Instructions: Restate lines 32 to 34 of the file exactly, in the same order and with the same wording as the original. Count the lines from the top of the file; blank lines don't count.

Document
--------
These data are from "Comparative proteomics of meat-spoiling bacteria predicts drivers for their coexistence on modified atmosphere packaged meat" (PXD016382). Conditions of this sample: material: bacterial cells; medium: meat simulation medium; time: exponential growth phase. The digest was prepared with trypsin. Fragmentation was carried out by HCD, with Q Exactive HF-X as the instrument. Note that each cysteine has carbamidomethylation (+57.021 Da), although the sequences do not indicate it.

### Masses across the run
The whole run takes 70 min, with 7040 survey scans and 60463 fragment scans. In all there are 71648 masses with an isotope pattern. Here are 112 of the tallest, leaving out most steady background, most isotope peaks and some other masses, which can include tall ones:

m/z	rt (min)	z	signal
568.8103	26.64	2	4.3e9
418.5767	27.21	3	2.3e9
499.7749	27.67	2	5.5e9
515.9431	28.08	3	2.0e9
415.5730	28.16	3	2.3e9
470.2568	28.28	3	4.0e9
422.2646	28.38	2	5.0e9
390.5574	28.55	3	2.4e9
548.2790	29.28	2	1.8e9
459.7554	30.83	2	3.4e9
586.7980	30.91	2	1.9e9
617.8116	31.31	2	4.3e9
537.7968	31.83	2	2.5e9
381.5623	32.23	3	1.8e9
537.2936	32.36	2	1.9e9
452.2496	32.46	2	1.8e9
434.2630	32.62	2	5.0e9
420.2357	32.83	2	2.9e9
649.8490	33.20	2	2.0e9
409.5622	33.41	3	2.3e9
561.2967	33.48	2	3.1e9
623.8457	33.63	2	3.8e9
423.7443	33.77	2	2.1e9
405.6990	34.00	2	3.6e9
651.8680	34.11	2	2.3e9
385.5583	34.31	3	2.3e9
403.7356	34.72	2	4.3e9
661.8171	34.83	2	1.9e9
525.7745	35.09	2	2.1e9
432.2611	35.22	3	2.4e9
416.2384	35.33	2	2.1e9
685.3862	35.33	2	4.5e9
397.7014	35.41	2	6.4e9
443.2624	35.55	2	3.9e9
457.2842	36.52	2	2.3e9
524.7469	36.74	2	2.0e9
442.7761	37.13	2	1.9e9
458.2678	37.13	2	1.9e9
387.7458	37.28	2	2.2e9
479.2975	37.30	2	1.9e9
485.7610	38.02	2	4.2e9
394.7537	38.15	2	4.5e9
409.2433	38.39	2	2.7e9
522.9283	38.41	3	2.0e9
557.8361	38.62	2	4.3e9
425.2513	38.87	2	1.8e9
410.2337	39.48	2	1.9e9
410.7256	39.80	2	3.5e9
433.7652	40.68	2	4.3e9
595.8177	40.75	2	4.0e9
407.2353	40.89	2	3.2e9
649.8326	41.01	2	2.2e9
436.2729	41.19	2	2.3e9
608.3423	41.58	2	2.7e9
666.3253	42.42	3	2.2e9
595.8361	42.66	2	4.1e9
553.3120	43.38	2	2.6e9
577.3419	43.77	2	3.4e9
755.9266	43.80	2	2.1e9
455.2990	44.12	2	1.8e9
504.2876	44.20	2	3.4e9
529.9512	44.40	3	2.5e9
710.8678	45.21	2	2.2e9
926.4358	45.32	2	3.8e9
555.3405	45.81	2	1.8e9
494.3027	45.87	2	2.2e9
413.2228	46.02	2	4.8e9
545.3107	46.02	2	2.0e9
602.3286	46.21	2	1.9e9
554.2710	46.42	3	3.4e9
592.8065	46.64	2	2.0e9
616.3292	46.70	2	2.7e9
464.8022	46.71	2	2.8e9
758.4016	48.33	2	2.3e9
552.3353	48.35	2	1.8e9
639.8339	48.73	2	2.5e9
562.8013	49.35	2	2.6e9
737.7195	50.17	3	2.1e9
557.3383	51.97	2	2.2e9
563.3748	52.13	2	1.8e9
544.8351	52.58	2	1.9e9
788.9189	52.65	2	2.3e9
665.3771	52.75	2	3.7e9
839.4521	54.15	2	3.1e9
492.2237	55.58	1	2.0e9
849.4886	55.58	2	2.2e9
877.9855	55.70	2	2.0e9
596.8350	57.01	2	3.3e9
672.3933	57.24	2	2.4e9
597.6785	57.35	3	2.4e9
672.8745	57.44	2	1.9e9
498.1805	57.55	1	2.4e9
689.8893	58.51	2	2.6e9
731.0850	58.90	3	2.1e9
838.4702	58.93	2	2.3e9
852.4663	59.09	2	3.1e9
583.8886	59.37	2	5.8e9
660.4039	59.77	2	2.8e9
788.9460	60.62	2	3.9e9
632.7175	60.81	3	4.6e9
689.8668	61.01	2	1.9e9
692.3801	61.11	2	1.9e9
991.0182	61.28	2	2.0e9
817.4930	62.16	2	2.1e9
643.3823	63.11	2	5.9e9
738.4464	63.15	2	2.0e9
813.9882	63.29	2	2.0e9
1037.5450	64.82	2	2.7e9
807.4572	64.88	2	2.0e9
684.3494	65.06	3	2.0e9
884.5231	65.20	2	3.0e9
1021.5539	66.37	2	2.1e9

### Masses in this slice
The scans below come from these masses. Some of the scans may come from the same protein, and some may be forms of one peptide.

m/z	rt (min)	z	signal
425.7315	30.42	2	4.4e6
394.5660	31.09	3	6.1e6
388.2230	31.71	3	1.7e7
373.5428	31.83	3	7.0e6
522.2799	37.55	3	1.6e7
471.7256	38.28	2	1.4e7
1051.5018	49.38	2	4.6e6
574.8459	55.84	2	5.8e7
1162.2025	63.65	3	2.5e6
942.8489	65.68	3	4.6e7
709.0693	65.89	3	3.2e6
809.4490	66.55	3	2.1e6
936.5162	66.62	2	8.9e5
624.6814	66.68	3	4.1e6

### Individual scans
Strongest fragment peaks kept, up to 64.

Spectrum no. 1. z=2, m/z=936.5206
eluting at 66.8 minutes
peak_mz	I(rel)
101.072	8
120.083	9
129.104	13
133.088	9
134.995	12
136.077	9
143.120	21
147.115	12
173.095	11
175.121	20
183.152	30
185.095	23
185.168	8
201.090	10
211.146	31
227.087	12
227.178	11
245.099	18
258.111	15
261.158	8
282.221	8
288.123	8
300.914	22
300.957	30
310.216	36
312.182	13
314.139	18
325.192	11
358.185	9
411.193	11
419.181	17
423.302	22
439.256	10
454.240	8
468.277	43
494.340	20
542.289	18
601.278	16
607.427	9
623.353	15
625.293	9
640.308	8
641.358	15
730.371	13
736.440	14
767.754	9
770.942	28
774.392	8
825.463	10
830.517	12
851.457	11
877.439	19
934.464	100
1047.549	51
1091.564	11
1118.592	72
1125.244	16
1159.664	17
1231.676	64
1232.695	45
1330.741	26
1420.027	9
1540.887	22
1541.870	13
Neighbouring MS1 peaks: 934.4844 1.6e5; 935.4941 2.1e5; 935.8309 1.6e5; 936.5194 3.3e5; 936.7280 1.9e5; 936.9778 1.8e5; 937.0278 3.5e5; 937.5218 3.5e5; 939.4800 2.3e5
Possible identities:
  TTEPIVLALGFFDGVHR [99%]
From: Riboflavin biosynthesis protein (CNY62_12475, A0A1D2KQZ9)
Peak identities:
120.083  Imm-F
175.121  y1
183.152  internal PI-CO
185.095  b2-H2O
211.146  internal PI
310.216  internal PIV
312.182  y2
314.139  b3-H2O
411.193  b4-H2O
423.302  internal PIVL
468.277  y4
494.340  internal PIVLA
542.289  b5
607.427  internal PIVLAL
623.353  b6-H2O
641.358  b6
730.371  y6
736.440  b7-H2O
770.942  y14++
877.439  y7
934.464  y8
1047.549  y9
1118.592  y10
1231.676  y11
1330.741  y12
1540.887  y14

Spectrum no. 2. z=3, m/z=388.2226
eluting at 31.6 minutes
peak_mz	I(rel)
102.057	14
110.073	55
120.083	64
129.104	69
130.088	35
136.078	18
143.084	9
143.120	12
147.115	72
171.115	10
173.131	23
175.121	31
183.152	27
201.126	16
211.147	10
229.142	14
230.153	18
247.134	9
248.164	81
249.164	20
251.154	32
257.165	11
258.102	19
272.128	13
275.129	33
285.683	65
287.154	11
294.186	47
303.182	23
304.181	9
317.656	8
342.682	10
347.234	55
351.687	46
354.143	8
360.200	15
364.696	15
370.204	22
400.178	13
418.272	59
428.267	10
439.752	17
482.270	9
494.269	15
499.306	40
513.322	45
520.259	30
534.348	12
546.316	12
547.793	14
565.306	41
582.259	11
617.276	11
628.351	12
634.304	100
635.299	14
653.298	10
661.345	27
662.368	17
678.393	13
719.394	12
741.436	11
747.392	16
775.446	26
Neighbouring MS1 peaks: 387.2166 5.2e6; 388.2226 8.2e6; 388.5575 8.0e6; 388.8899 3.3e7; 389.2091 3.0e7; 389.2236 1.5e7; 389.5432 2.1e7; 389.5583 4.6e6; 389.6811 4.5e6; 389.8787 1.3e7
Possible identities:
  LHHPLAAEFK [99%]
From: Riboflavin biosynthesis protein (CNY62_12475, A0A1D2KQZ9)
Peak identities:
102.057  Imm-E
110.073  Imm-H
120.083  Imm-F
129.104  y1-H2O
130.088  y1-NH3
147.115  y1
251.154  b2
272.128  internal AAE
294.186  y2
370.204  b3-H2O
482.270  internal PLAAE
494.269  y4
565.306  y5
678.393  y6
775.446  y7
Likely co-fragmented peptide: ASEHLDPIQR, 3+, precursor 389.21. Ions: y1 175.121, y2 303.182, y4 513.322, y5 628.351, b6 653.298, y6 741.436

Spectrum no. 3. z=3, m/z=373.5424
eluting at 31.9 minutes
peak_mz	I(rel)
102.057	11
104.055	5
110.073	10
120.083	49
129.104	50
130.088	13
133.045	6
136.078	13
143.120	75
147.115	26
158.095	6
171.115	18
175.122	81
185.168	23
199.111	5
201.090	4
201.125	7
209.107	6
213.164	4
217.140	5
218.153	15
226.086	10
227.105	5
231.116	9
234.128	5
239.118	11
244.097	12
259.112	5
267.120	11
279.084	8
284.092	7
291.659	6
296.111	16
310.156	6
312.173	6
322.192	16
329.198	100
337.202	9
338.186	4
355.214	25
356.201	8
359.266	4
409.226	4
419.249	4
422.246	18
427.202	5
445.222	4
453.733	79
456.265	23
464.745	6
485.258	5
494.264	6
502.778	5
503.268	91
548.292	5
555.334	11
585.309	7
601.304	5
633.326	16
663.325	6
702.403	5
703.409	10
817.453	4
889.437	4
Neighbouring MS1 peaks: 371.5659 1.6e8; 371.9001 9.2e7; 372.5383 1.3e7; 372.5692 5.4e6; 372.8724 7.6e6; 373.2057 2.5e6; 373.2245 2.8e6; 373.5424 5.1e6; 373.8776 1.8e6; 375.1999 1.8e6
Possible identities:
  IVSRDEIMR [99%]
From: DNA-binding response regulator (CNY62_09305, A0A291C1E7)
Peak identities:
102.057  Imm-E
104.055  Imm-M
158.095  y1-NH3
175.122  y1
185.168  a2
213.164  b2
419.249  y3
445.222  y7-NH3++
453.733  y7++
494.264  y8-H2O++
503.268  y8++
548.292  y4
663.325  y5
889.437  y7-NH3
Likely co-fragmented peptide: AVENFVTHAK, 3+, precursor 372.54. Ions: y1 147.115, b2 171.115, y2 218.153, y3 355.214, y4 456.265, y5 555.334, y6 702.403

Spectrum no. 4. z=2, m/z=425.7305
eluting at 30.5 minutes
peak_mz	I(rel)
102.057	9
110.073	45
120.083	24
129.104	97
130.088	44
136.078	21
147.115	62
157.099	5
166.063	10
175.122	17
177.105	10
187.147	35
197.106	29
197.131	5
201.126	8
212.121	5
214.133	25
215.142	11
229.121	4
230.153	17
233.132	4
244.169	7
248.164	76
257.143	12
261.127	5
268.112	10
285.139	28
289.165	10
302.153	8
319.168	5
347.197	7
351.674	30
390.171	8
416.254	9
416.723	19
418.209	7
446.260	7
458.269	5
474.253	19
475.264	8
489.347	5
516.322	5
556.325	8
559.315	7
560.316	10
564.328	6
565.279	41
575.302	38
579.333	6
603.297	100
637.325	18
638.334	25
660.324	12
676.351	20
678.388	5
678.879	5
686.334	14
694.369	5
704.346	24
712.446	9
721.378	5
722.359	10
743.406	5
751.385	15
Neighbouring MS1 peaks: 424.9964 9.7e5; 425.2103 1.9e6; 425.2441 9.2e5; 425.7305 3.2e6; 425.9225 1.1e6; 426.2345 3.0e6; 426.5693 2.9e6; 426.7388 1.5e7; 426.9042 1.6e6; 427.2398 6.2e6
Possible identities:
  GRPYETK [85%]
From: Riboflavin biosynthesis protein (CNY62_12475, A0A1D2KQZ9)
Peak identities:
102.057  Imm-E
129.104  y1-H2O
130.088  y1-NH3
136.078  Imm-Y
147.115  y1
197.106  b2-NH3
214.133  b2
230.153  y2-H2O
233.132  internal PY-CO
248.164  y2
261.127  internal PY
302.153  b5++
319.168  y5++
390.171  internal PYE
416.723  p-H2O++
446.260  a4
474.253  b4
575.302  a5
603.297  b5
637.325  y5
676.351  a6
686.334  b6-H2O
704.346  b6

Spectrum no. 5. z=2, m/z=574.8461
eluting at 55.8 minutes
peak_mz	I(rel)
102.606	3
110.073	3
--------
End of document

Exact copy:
661.8171	34.83	2	1.9e9
525.7745	35.09	2	2.1e9
432.2611	35.22	3	2.4e9